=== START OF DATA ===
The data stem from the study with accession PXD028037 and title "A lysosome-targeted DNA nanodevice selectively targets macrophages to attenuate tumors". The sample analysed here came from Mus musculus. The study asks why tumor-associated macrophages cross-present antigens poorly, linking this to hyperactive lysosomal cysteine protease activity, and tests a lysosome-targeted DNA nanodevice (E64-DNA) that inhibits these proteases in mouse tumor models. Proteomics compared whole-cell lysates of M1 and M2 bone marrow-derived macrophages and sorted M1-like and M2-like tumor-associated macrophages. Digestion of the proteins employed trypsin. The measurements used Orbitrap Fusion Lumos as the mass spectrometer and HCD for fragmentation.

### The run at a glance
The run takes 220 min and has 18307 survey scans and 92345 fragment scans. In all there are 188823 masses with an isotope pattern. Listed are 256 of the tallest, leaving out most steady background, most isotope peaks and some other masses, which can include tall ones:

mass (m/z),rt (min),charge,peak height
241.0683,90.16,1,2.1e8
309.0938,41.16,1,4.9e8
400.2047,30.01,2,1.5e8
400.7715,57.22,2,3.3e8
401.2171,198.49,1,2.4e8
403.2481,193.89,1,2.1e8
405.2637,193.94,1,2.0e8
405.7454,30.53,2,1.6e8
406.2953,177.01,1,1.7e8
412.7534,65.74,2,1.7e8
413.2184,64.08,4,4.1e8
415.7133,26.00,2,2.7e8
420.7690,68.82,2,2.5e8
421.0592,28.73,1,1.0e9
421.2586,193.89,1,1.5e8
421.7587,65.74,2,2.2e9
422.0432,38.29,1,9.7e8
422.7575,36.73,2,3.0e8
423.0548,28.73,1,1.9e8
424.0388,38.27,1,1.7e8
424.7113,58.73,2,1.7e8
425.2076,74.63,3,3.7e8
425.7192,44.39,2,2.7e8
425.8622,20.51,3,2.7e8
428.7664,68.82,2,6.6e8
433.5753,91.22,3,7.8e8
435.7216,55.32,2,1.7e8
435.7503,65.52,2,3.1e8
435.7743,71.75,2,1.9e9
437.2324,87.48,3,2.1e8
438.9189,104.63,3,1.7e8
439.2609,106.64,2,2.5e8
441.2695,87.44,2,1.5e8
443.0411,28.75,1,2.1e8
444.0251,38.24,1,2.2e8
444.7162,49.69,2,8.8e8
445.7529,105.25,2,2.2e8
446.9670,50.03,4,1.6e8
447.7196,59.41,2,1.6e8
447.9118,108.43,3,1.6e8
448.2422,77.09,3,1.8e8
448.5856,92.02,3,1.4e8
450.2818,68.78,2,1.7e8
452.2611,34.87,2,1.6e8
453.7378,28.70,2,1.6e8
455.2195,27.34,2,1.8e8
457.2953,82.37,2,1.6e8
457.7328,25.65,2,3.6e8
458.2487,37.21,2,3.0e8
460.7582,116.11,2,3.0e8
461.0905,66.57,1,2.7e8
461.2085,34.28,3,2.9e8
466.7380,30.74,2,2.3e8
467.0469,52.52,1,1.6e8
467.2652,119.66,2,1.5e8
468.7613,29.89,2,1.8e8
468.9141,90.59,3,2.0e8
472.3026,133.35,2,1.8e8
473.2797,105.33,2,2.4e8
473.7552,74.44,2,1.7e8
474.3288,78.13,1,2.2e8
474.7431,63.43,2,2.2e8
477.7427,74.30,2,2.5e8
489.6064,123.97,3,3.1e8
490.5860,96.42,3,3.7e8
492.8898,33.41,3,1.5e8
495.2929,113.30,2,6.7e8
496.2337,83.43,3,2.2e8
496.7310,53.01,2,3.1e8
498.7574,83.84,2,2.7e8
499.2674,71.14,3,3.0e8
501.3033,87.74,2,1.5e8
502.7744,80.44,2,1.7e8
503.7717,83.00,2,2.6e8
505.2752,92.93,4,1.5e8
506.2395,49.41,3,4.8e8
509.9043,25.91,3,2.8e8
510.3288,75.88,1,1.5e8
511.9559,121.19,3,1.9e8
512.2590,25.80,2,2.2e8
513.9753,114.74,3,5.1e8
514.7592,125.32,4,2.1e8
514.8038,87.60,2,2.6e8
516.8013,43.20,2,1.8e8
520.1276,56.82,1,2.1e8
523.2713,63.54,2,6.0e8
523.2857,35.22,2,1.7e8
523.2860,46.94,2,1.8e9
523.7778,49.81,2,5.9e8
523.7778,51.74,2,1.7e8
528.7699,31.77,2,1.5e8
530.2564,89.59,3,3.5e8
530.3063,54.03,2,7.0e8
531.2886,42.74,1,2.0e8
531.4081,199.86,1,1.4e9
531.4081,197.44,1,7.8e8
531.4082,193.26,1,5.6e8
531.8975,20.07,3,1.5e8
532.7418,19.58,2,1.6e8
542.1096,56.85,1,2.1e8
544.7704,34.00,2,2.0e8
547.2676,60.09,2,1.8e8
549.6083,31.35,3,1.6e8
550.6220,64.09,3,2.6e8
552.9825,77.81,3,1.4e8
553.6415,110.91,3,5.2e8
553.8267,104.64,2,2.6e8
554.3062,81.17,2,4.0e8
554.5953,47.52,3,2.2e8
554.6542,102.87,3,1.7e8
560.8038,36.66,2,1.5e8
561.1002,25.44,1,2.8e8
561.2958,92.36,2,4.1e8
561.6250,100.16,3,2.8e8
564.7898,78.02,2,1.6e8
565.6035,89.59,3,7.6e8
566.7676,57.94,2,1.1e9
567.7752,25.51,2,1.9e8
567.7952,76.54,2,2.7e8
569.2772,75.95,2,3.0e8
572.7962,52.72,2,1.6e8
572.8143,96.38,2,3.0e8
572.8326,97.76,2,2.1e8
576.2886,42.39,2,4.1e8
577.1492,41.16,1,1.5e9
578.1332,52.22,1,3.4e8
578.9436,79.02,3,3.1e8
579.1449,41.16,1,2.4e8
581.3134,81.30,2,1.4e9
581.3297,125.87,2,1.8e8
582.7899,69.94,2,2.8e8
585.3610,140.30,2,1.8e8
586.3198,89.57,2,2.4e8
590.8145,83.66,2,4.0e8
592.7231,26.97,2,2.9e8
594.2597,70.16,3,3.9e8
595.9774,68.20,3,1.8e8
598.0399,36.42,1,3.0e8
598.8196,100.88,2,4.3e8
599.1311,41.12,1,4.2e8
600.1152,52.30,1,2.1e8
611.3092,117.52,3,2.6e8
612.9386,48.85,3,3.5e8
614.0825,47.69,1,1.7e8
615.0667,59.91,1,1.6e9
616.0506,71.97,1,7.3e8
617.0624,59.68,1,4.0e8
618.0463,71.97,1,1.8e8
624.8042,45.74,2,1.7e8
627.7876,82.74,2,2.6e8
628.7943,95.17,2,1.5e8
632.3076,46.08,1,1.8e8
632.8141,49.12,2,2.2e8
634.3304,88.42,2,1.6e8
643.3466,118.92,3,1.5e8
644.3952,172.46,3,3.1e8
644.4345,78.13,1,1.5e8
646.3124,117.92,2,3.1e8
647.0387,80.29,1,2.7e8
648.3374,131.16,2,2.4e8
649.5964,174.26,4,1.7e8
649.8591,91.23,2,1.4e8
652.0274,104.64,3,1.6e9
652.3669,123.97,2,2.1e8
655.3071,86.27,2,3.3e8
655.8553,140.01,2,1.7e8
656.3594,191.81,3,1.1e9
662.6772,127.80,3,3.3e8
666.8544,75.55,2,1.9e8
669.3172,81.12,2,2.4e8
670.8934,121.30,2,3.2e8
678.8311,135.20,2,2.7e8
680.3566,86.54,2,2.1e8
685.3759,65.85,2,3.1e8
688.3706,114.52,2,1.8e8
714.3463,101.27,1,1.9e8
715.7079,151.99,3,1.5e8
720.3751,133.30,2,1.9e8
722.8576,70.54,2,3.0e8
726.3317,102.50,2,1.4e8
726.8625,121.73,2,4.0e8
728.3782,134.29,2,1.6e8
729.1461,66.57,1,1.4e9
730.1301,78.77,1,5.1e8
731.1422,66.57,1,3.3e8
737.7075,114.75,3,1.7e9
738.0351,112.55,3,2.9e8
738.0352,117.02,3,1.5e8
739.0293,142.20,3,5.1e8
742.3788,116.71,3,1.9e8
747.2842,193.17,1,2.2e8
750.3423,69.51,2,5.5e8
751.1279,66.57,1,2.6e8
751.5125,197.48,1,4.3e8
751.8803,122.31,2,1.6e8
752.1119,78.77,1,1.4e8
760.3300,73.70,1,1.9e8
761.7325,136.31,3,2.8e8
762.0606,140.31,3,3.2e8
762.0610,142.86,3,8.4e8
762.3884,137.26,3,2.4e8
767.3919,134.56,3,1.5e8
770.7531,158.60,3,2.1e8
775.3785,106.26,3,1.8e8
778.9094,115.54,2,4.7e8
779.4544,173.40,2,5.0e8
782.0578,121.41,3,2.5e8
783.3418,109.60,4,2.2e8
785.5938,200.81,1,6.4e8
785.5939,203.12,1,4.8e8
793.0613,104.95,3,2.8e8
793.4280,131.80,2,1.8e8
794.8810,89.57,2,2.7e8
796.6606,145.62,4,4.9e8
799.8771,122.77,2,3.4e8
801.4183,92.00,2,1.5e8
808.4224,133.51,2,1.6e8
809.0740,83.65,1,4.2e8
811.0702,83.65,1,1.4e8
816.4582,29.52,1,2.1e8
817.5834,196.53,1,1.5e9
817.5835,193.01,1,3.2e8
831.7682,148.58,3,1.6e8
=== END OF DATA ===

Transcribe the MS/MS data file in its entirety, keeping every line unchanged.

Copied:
The data stem from the study with accession PXD028037 and title "A lysosome-targeted DNA nanodevice selectively targets macrophages to attenuate tumors". The sample analysed here came from Mus musculus. The study asks why tumor-associated macrophages cross-present antigens poorly, linking this to hyperactive lysosomal cysteine protease activity, and tests a lysosome-targeted DNA nanodevice (E64-DNA) that inhibits these proteases in mouse tumor models. Proteomics compared whole-cell lysates of M1 and M2 bone marrow-derived macrophages and sorted M1-like and M2-like tumor-associated macrophages. Digestion of the proteins employed trypsin. The measurements used Orbitrap Fusion Lumos as the mass spectrometer and HCD for fragmentation.

### The run at a glance
The run takes 220 min and has 18307 survey scans and 92345 fragment scans. In all there are 188823 masses with an isotope pattern. Listed are 256 of the tallest, leaving out most steady background, most isotope peaks and some other masses, which can include tall ones:

mass (m/z),rt (min),charge,peak height
241.0683,90.16,1,2.1e8
309.0938,41.16,1,4.9e8
400.2047,30.01,2,1.5e8
400.7715,57.22,2,3.3e8
401.2171,198.49,1,2.4e8
403.2481,193.89,1,2.1e8
405.2637,193.94,1,2.0e8
405.7454,30.53,2,1.6e8
406.2953,177.01,1,1.7e8
412.7534,65.74,2,1.7e8
413.2184,64.08,4,4.1e8
415.7133,26.00,2,2.7e8
420.7690,68.82,2,2.5e8
421.0592,28.73,1,1.0e9
421.2586,193.89,1,1.5e8
421.7587,65.74,2,2.2e9
422.0432,38.29,1,9.7e8
422.7575,36.73,2,3.0e8
423.0548,28.73,1,1.9e8
424.0388,38.27,1,1.7e8
424.7113,58.73,2,1.7e8
425.2076,74.63,3,3.7e8
425.7192,44.39,2,2.7e8
425.8622,20.51,3,2.7e8
428.7664,68.82,2,6.6e8
433.5753,91.22,3,7.8e8
435.7216,55.32,2,1.7e8
435.7503,65.52,2,3.1e8
435.7743,71.75,2,1.9e9
437.2324,87.48,3,2.1e8
438.9189,104.63,3,1.7e8
439.2609,106.64,2,2.5e8
441.2695,87.44,2,1.5e8
443.0411,28.75,1,2.1e8
444.0251,38.24,1,2.2e8
444.7162,49.69,2,8.8e8
445.7529,105.25,2,2.2e8
446.9670,50.03,4,1.6e8
447.7196,59.41,2,1.6e8
447.9118,108.43,3,1.6e8
448.2422,77.09,3,1.8e8
448.5856,92.02,3,1.4e8
450.2818,68.78,2,1.7e8
452.2611,34.87,2,1.6e8
453.7378,28.70,2,1.6e8
455.2195,27.34,2,1.8e8
457.2953,82.37,2,1.6e8
457.7328,25.65,2,3.6e8
458.2487,37.21,2,3.0e8
460.7582,116.11,2,3.0e8
461.0905,66.57,1,2.7e8
461.2085,34.28,3,2.9e8
466.7380,30.74,2,2.3e8
467.0469,52.52,1,1.6e8
467.2652,119.66,2,1.5e8
468.7613,29.89,2,1.8e8
468.9141,90.59,3,2.0e8
472.3026,133.35,2,1.8e8
473.2797,105.33,2,2.4e8
473.7552,74.44,2,1.7e8
474.3288,78.13,1,2.2e8
474.7431,63.43,2,2.2e8
477.7427,74.30,2,2.5e8
489.6064,123.97,3,3.1e8
490.5860,96.42,3,3.7e8
492.8898,33.41,3,1.5e8
495.2929,113.30,2,6.7e8
496.2337,83.43,3,2.2e8
496.7310,53.01,2,3.1e8
498.7574,83.84,2,2.7e8
499.2674,71.14,3,3.0e8
501.3033,87.74,2,1.5e8
502.7744,80.44,2,1.7e8
503.7717,83.00,2,2.6e8
505.2752,92.93,4,1.5e8
506.2395,49.41,3,4.8e8
509.9043,25.91,3,2.8e8
510.3288,75.88,1,1.5e8
511.9559,121.19,3,1.9e8
512.2590,25.80,2,2.2e8
513.9753,114.74,3,5.1e8
514.7592,125.32,4,2.1e8
514.8038,87.60,2,2.6e8
516.8013,43.20,2,1.8e8
520.1276,56.82,1,2.1e8
523.2713,63.54,2,6.0e8
523.2857,35.22,2,1.7e8
523.2860,46.94,2,1.8e9
523.7778,49.81,2,5.9e8
523.7778,51.74,2,1.7e8
528.7699,31.77,2,1.5e8
530.2564,89.59,3,3.5e8
530.3063,54.03,2,7.0e8
531.2886,42.74,1,2.0e8
531.4081,199.86,1,1.4e9
531.4081,197.44,1,7.8e8
531.4082,193.26,1,5.6e8
531.8975,20.07,3,1.5e8
532.7418,19.58,2,1.6e8
542.1096,56.85,1,2.1e8
544.7704,34.00,2,2.0e8
547.2676,60.09,2,1.8e8
549.6083,31.35,3,1.6e8
550.6220,64.09,3,2.6e8
552.9825,77.81,3,1.4e8
553.6415,110.91,3,5.2e8
553.8267,104.64,2,2.6e8
554.3062,81.17,2,4.0e8
554.5953,47.52,3,2.2e8
554.6542,102.87,3,1.7e8
560.8038,36.66,2,1.5e8
561.1002,25.44,1,2.8e8
561.2958,92.36,2,4.1e8
561.6250,100.16,3,2.8e8
564.7898,78.02,2,1.6e8
565.6035,89.59,3,7.6e8
566.7676,57.94,2,1.1e9
567.7752,25.51,2,1.9e8
567.7952,76.54,2,2.7e8
569.2772,75.95,2,3.0e8
572.7962,52.72,2,1.6e8
572.8143,96.38,2,3.0e8
572.8326,97.76,2,2.1e8
576.2886,42.39,2,4.1e8
577.1492,41.16,1,1.5e9
578.1332,52.22,1,3.4e8
578.9436,79.02,3,3.1e8
579.1449,41.16,1,2.4e8
581.3134,81.30,2,1.4e9
581.3297,125.87,2,1.8e8
582.7899,69.94,2,2.8e8
585.3610,140.30,2,1.8e8
586.3198,89.57,2,2.4e8
590.8145,83.66,2,4.0e8
592.7231,26.97,2,2.9e8
594.2597,70.16,3,3.9e8
595.9774,68.20,3,1.8e8
598.0399,36.42,1,3.0e8
598.8196,100.88,2,4.3e8
599.1311,41.12,1,4.2e8
600.1152,52.30,1,2.1e8
611.3092,117.52,3,2.6e8
612.9386,48.85,3,3.5e8
614.0825,47.69,1,1.7e8
615.0667,59.91,1,1.6e9
616.0506,71.97,1,7.3e8
617.0624,59.68,1,4.0e8
618.0463,71.97,1,1.8e8
624.8042,45.74,2,1.7e8
627.7876,82.74,2,2.6e8
628.7943,95.17,2,1.5e8
632.3076,46.08,1,1.8e8
632.8141,49.12,2,2.2e8
634.3304,88.42,2,1.6e8
643.3466,118.92,3,1.5e8
644.3952,172.46,3,3.1e8
644.4345,78.13,1,1.5e8
646.3124,117.92,2,3.1e8
647.0387,80.29,1,2.7e8
648.3374,131.16,2,2.4e8
649.5964,174.26,4,1.7e8
649.8591,91.23,2,1.4e8
652.0274,104.64,3,1.6e9
652.3669,123.97,2,2.1e8
655.3071,86.27,2,3.3e8
655.8553,140.01,2,1.7e8
656.3594,191.81,3,1.1e9
662.6772,127.80,3,3.3e8
666.8544,75.55,2,1.9e8
669.3172,81.12,2,2.4e8
670.8934,121.30,2,3.2e8
678.8311,135.20,2,2.7e8
680.3566,86.54,2,2.1e8
685.3759,65.85,2,3.1e8
688.3706,114.52,2,1.8e8
714.3463,101.27,1,1.9e8
715.7079,151.99,3,1.5e8
720.3751,133.30,2,1.9e8
722.8576,70.54,2,3.0e8
726.3317,102.50,2,1.4e8
726.8625,121.73,2,4.0e8
728.3782,134.29,2,1.6e8
729.1461,66.57,1,1.4e9
730.1301,78.77,1,5.1e8
731.1422,66.57,1,3.3e8
737.7075,114.75,3,1.7e9
738.0351,112.55,3,2.9e8
738.0352,117.02,3,1.5e8
739.0293,142.20,3,5.1e8
742.3788,116.71,3,1.9e8
747.2842,193.17,1,2.2e8
750.3423,69.51,2,5.5e8
751.1279,66.57,1,2.6e8
751.5125,197.48,1,4.3e8
751.8803,122.31,2,1.6e8
752.1119,78.77,1,1.4e8
760.3300,73.70,1,1.9e8
761.7325,136.31,3,2.8e8
762.0606,140.31,3,3.2e8
762.0610,142.86,3,8.4e8
762.3884,137.26,3,2.4e8
767.3919,134.56,3,1.5e8
770.7531,158.60,3,2.1e8
775.3785,106.26,3,1.8e8
778.9094,115.54,2,4.7e8
779.4544,173.40,2,5.0e8
782.0578,121.41,3,2.5e8
783.3418,109.60,4,2.2e8
785.5938,200.81,1,6.4e8
785.5939,203.12,1,4.8e8
793.0613,104.95,3,2.8e8
793.4280,131.80,2,1.8e8
794.8810,89.57,2,2.7e8
796.6606,145.62,4,4.9e8
799.8771,122.77,2,3.4e8
801.4183,92.00,2,1.5e8
808.4224,133.51,2,1.6e8
809.0740,83.65,1,4.2e8
811.0702,83.65,1,1.4e8
816.4582,29.52,1,2.1e8
817.5834,196.53,1,1.5e9
817.5835,193.01,1,3.2e8
831.7682,148.58,3,1.6e8